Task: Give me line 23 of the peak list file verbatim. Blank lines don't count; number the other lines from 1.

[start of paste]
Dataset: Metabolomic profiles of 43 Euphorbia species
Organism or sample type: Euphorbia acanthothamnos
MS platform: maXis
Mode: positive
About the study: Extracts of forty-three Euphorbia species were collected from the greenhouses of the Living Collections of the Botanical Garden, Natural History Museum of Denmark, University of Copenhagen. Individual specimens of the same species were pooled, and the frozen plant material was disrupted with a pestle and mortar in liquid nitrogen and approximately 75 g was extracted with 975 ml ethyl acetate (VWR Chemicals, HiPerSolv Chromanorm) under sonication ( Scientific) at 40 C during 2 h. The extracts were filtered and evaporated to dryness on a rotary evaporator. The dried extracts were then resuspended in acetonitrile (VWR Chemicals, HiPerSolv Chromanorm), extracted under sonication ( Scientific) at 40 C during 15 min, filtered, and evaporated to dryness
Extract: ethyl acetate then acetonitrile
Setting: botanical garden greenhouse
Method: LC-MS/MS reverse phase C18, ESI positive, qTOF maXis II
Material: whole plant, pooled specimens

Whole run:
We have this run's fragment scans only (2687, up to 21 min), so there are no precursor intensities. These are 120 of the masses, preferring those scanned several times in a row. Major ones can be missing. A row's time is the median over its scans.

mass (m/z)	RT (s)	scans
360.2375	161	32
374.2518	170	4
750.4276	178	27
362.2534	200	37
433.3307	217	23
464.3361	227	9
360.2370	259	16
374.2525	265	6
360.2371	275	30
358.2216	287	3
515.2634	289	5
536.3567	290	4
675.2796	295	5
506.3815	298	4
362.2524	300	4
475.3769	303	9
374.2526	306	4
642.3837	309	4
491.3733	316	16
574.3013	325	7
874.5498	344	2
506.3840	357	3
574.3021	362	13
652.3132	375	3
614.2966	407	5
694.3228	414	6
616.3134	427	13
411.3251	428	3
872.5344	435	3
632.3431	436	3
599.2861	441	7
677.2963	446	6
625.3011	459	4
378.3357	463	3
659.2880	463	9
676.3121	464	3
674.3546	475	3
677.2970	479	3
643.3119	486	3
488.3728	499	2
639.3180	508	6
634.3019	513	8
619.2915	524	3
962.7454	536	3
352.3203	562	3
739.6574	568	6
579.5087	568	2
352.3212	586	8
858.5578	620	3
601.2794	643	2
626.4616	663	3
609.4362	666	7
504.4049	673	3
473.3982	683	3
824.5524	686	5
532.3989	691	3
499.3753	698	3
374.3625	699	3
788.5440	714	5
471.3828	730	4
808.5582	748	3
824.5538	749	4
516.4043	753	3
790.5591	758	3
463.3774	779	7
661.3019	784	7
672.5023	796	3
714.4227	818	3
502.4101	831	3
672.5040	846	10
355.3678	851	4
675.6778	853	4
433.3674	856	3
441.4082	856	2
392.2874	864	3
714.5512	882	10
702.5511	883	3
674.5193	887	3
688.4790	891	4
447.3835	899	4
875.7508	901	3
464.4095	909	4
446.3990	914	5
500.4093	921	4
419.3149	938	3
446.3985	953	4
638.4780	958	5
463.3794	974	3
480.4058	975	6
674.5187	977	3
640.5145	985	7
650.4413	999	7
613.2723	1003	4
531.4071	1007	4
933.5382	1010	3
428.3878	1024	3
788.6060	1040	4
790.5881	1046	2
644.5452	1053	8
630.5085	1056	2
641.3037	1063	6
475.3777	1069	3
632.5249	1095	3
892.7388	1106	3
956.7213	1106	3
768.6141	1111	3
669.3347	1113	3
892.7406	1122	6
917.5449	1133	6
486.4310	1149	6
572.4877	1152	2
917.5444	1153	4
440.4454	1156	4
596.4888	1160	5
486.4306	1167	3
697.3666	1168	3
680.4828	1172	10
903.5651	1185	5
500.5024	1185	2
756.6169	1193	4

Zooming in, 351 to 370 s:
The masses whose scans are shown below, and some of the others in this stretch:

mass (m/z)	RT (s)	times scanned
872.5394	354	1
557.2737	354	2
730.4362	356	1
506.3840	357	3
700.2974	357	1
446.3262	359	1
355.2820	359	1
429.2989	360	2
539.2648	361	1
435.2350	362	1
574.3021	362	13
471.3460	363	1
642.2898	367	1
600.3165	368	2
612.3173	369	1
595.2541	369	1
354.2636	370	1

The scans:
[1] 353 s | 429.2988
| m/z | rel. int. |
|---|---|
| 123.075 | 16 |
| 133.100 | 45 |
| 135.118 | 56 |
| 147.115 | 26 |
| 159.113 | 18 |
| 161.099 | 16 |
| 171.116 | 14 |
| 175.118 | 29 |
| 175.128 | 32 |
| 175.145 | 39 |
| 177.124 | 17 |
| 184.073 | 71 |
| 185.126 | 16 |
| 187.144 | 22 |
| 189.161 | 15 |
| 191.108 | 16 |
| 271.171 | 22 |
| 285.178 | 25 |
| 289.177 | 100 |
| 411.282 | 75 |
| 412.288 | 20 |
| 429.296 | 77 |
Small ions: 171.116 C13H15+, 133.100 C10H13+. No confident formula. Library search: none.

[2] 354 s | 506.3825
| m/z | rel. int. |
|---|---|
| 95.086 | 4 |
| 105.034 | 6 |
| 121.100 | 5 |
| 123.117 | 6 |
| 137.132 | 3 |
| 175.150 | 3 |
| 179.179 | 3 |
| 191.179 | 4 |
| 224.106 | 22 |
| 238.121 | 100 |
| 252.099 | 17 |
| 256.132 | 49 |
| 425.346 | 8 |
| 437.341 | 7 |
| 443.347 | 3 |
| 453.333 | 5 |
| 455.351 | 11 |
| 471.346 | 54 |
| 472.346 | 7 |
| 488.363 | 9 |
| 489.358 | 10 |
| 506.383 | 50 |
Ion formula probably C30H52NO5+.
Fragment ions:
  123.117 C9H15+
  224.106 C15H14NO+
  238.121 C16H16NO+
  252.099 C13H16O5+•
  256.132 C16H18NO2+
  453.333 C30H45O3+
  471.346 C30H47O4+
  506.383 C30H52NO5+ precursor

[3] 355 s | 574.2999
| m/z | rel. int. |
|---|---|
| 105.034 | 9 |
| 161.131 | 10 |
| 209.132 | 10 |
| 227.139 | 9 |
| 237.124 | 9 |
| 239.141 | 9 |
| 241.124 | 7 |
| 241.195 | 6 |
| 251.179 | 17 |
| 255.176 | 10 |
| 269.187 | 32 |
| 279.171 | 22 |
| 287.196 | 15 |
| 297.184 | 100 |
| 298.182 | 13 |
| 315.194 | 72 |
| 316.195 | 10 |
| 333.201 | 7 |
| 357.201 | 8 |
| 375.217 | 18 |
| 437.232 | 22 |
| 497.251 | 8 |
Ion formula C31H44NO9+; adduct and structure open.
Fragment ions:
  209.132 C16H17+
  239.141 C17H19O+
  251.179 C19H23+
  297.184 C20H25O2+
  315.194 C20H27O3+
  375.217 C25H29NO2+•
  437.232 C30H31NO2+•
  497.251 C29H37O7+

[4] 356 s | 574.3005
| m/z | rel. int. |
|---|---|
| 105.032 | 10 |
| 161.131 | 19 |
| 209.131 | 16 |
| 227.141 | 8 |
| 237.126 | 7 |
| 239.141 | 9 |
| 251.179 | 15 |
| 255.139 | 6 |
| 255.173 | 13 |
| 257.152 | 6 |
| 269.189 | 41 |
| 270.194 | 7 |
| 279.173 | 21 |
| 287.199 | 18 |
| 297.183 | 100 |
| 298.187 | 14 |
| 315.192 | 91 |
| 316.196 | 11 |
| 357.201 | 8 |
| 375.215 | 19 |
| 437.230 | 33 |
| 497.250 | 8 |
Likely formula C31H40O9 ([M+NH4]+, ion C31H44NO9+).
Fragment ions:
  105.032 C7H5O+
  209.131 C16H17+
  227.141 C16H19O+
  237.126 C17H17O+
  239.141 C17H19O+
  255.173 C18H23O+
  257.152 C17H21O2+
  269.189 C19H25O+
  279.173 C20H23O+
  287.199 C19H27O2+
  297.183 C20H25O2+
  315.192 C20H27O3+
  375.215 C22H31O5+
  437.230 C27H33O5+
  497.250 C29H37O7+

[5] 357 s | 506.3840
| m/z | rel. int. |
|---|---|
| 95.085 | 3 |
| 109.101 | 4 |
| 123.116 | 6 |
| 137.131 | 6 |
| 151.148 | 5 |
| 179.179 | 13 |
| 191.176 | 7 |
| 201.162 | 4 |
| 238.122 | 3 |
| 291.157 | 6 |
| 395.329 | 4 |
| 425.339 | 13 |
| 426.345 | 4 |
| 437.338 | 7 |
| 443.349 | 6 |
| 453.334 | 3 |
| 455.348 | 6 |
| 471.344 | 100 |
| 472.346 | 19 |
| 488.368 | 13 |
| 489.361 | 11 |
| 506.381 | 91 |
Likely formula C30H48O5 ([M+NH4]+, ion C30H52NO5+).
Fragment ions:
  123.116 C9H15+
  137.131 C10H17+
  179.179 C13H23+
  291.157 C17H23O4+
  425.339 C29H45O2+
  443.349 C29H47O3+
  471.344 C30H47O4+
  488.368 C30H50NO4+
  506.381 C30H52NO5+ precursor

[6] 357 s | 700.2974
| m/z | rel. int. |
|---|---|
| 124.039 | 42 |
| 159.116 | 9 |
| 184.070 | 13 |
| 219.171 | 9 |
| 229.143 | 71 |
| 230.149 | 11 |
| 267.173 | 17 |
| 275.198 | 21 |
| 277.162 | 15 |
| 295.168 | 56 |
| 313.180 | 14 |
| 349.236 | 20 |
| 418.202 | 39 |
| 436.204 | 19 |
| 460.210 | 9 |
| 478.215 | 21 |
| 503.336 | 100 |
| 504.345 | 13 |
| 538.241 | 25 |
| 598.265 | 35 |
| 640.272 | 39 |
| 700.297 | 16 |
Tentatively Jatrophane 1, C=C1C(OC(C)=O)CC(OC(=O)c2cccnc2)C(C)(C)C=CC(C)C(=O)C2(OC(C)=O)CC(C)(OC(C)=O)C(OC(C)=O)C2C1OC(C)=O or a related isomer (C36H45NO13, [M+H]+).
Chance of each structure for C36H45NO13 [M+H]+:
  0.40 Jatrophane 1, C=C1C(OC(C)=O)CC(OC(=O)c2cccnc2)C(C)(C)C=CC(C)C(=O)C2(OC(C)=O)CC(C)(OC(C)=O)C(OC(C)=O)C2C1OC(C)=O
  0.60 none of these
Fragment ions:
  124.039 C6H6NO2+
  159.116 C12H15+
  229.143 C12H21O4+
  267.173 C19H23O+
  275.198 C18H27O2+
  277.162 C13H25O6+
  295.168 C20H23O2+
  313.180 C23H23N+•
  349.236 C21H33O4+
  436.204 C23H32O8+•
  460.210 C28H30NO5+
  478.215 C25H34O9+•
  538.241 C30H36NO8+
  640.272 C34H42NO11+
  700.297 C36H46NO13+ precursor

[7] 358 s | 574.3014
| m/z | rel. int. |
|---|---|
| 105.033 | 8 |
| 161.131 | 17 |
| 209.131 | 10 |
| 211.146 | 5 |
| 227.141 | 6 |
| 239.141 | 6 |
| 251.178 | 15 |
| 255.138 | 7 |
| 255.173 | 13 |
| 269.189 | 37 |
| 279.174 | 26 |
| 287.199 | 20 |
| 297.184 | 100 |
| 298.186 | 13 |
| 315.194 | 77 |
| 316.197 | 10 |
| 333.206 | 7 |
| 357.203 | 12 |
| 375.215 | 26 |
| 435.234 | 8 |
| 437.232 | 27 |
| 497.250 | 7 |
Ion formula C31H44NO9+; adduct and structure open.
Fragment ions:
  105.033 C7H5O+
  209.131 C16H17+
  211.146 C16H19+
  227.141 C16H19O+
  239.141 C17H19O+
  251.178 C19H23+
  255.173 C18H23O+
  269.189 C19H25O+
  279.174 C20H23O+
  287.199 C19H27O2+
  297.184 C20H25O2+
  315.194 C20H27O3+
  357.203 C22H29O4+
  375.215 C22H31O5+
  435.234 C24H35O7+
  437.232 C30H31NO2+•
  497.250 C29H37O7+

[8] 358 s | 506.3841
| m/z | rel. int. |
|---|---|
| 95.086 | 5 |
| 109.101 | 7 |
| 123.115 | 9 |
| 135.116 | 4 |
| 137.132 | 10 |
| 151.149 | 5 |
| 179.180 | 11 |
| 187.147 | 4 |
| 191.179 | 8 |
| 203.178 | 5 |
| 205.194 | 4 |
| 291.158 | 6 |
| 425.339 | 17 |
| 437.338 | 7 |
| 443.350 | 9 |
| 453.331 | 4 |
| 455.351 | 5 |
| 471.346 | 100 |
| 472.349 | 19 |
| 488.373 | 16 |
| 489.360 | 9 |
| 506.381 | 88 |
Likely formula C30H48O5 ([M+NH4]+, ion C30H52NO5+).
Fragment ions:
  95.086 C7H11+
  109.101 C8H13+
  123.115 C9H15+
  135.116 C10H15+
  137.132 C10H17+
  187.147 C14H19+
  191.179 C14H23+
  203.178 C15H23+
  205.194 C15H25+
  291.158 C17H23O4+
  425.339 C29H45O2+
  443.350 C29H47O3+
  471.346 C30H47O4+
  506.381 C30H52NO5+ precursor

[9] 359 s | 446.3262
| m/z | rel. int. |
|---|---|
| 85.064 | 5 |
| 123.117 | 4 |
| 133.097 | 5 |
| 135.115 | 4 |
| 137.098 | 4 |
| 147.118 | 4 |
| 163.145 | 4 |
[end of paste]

515.2634	289	5